Most of the time when beaches are closed or advisories are issued, it's because the water has high levels of harmful microorganisms (or microbes) that come from untreated or partially treated sewage: bacteria, viruses, or parasites. We also use the word "pathogens" when they can cause disease in humans, animals, and plants.
Children, the elderly, and people with weakened immune systems are most likely to develop illnesses or infections after coming into contact with polluted water, usually while swimming. The most common illness is gastroenteritis, an inflammation of the stomach and the intestines that can cause symptoms like vomiting, headaches, and fever. Other minor illnesses include ear, eye, nose, and throat infections
Fortunately, while swimming-related illnesses are unpleasant, they are usually not very serious - they require little or no treatment or get better quickly upon treatment, and they have no long-term health effects. In very polluted water, however, swimmers can sometimes be exposed to more serious diseases like dysentery, hepatitis, cholera, and typhoid fever.
Most swimmers are exposed to waterborne pathogens when they swallow the water. People can get some infections simply from getting polluted water on their skin or in their eyes. In rare cases, swimmers can develop illnesses or infections if an open wound is exposed to polluted water.
Not all illnesses from a day at the beach are from swimming. Food poisoning from improperly refrigerated picnic lunches may also have some of the same symptoms as swimming-related illnesses, including stomachache, nausea, vomiting, and diarrhea.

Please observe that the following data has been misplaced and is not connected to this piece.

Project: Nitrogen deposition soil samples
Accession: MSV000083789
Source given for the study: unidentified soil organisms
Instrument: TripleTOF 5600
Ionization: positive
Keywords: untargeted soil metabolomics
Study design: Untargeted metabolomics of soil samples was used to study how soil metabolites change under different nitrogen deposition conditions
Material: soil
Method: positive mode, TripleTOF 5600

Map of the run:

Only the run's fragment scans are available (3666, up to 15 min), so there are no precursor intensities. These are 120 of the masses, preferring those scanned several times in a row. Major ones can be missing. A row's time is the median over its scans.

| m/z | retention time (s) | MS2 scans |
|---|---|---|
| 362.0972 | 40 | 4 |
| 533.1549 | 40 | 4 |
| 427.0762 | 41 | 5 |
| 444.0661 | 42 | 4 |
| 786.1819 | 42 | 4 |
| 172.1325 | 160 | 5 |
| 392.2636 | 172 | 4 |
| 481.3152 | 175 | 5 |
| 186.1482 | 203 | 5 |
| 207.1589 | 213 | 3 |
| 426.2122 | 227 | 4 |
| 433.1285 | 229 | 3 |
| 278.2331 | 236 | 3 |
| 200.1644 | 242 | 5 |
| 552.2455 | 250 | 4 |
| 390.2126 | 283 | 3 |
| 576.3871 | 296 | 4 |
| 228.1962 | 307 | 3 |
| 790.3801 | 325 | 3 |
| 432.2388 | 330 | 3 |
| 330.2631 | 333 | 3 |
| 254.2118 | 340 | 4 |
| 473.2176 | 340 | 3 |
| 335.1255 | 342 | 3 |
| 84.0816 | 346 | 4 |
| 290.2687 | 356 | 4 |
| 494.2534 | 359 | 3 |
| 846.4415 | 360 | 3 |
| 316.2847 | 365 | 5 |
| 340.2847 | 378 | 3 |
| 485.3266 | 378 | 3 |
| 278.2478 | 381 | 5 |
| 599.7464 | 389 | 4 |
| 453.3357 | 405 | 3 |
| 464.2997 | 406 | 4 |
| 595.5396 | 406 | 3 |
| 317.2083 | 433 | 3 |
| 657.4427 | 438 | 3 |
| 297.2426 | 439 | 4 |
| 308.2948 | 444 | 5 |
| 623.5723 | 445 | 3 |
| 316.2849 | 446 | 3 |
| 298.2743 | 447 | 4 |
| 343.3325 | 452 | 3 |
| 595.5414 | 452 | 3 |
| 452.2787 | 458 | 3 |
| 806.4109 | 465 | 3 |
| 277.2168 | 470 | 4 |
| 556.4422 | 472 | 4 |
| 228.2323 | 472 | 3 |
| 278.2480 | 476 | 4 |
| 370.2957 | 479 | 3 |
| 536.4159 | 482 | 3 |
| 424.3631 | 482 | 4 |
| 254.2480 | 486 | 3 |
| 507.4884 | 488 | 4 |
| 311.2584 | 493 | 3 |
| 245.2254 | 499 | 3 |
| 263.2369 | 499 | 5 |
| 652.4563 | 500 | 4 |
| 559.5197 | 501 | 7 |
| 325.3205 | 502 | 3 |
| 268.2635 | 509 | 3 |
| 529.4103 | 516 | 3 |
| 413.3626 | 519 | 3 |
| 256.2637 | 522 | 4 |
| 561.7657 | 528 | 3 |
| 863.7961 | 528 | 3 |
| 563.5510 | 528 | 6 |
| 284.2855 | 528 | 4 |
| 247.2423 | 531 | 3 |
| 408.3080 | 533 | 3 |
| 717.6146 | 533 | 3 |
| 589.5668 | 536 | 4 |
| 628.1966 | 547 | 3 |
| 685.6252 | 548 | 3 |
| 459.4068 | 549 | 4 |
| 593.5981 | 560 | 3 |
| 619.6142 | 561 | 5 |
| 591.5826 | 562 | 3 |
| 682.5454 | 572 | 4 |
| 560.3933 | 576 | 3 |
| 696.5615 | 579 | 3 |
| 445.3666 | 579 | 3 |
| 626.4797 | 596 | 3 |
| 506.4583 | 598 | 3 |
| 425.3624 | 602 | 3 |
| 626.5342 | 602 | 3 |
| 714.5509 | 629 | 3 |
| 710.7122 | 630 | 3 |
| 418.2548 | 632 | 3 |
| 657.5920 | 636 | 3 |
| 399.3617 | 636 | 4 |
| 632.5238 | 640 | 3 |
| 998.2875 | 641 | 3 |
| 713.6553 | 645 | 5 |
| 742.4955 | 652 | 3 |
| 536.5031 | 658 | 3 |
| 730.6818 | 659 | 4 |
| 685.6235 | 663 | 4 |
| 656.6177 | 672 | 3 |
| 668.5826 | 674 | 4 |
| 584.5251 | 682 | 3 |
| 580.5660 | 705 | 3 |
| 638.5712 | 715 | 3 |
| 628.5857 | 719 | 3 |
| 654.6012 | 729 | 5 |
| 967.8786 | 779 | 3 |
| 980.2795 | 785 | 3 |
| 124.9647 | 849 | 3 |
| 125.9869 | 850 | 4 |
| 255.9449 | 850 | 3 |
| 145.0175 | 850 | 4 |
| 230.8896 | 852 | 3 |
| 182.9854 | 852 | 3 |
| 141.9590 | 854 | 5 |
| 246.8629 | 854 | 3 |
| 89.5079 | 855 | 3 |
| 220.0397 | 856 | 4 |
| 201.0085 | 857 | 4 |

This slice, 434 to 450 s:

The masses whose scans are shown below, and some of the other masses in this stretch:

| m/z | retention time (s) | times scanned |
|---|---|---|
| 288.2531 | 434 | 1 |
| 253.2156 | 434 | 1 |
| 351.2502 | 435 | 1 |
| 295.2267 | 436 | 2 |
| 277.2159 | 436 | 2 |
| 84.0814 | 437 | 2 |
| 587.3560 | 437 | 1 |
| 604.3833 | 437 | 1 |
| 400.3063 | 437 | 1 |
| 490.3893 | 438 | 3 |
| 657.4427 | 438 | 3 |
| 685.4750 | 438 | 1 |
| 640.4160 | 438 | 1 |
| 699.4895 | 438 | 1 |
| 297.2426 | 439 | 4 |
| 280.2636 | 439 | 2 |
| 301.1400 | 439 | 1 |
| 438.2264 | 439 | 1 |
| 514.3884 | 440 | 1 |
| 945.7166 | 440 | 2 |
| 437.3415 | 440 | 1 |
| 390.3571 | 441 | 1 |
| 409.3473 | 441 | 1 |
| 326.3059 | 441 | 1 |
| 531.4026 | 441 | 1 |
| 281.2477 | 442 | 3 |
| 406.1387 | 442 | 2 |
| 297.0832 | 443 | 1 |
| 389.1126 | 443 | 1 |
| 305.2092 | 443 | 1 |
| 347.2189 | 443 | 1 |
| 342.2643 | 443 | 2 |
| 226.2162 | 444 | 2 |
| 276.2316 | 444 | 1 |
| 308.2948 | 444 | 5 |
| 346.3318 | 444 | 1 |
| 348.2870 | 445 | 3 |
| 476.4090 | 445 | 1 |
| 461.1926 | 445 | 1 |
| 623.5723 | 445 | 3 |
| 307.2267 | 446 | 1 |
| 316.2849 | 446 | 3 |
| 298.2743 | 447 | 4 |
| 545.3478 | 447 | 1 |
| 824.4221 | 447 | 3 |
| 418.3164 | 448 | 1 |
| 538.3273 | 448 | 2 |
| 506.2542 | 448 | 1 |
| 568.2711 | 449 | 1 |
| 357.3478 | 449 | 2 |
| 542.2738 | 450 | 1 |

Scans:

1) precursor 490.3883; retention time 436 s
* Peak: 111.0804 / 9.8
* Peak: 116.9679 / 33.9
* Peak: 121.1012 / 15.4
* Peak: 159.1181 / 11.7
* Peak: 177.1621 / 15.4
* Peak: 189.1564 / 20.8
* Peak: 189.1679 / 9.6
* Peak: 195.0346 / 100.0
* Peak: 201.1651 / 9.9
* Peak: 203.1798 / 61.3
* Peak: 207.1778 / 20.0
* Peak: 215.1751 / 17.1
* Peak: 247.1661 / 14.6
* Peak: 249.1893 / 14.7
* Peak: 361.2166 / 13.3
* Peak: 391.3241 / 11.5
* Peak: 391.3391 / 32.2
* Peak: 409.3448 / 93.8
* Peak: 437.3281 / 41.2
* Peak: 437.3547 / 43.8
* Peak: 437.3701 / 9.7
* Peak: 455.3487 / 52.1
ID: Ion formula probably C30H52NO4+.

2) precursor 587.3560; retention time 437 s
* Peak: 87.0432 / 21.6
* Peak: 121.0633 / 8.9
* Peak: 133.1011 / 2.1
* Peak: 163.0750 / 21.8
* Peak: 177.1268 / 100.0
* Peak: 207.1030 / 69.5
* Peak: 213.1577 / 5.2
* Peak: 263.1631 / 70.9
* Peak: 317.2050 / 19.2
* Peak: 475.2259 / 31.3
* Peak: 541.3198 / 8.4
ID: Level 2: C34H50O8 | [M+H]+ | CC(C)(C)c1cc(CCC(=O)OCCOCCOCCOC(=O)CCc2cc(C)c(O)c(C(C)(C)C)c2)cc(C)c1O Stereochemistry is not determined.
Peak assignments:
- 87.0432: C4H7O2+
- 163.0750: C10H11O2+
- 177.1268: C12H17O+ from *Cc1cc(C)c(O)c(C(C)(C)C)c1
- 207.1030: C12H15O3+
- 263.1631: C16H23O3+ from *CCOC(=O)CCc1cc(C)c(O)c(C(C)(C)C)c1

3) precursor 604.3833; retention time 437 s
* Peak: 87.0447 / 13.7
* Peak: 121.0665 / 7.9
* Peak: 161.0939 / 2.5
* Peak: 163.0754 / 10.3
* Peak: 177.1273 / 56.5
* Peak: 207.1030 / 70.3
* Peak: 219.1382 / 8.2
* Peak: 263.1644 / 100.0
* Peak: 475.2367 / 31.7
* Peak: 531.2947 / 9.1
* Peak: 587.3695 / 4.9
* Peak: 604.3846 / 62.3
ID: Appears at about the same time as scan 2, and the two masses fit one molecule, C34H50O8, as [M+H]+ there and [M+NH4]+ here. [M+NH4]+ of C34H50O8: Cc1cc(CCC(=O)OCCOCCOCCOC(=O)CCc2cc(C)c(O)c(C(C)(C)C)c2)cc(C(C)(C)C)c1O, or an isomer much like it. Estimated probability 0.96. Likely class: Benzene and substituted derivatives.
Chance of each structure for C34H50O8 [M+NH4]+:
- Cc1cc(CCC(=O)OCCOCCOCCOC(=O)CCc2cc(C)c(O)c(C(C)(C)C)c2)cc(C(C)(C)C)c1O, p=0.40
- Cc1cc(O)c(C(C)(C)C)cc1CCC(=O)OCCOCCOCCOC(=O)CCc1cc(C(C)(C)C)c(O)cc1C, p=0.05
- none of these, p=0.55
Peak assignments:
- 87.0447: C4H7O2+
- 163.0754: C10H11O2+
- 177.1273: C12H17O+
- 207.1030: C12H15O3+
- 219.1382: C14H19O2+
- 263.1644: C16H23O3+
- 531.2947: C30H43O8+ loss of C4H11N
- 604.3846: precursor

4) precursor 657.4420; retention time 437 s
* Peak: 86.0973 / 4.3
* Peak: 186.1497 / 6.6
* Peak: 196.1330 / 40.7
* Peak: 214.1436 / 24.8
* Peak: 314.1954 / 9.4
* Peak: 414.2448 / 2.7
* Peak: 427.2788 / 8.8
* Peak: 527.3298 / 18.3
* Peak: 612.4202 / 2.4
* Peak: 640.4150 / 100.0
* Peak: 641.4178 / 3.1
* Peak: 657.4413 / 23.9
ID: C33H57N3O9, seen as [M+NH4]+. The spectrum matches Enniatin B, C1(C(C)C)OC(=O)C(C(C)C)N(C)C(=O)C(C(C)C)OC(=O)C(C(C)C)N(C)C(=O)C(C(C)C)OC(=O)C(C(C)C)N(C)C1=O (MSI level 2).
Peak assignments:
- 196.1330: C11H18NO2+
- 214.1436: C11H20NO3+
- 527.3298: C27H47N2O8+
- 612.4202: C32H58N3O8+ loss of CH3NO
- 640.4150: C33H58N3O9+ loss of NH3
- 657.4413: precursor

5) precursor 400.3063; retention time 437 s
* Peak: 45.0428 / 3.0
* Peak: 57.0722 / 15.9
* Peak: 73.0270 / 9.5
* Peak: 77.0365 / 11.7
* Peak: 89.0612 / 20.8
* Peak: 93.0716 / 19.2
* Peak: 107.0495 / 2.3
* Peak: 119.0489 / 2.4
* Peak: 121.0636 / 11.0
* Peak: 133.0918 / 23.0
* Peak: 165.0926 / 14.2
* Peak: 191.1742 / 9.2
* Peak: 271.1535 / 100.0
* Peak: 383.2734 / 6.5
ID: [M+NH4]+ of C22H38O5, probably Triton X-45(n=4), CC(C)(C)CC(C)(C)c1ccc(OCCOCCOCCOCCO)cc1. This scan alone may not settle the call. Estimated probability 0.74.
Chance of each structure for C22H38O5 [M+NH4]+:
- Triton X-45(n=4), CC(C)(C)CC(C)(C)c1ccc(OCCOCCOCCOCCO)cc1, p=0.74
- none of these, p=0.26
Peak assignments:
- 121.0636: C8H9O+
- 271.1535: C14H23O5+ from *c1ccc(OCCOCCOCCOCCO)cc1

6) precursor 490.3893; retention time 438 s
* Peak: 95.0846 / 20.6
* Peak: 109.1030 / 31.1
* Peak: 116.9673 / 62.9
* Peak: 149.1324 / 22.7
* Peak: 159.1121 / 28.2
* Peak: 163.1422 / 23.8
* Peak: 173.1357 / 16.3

It is also possible that people may come into contact with harmful chemicals in beach waters during or after major storms, especially if they swim near what we call “outfalls,” where sewer lines drain into the water. You can learn more about this by visiting our web site for stormwater.
Finally, the sun can hurt you if you're not careful. Overexposure can cause sunburn, and over time, it can lead to more serious problems like skin cancer. The sun can also dehydrate you and cause heat-related illnesses like heat exhaustion, muscle cramps, and heat stroke. Learn more about sun safety at our SunWise site or heat-related illnesses at the Centers for Disease Control and Prevention site.
How to Stay Safe
There are several things you can do to reduce the likelihood of getting sick from swimming at the beach. First, you should find out if the beach you want to go to is monitored regularly and posted for closures or swimming advisories. You are less likely to be exposed to polluted water at beaches that are monitored regularly and posted for health hazards.
In areas that are not monitored regularly, choose swimming sites in less developed areas with good water circulation, such as beaches at the ocean. If possible, avoid swimming at beaches where you can see discharge pipes or at urban beaches after a heavy rainfall.
To find out about the beaches you want to visit, contact the local beach manager.
Since most swimmers are exposed to pathogens by swallowing the water, you will be less likely to get sick if you wade or swim without putting your head under water.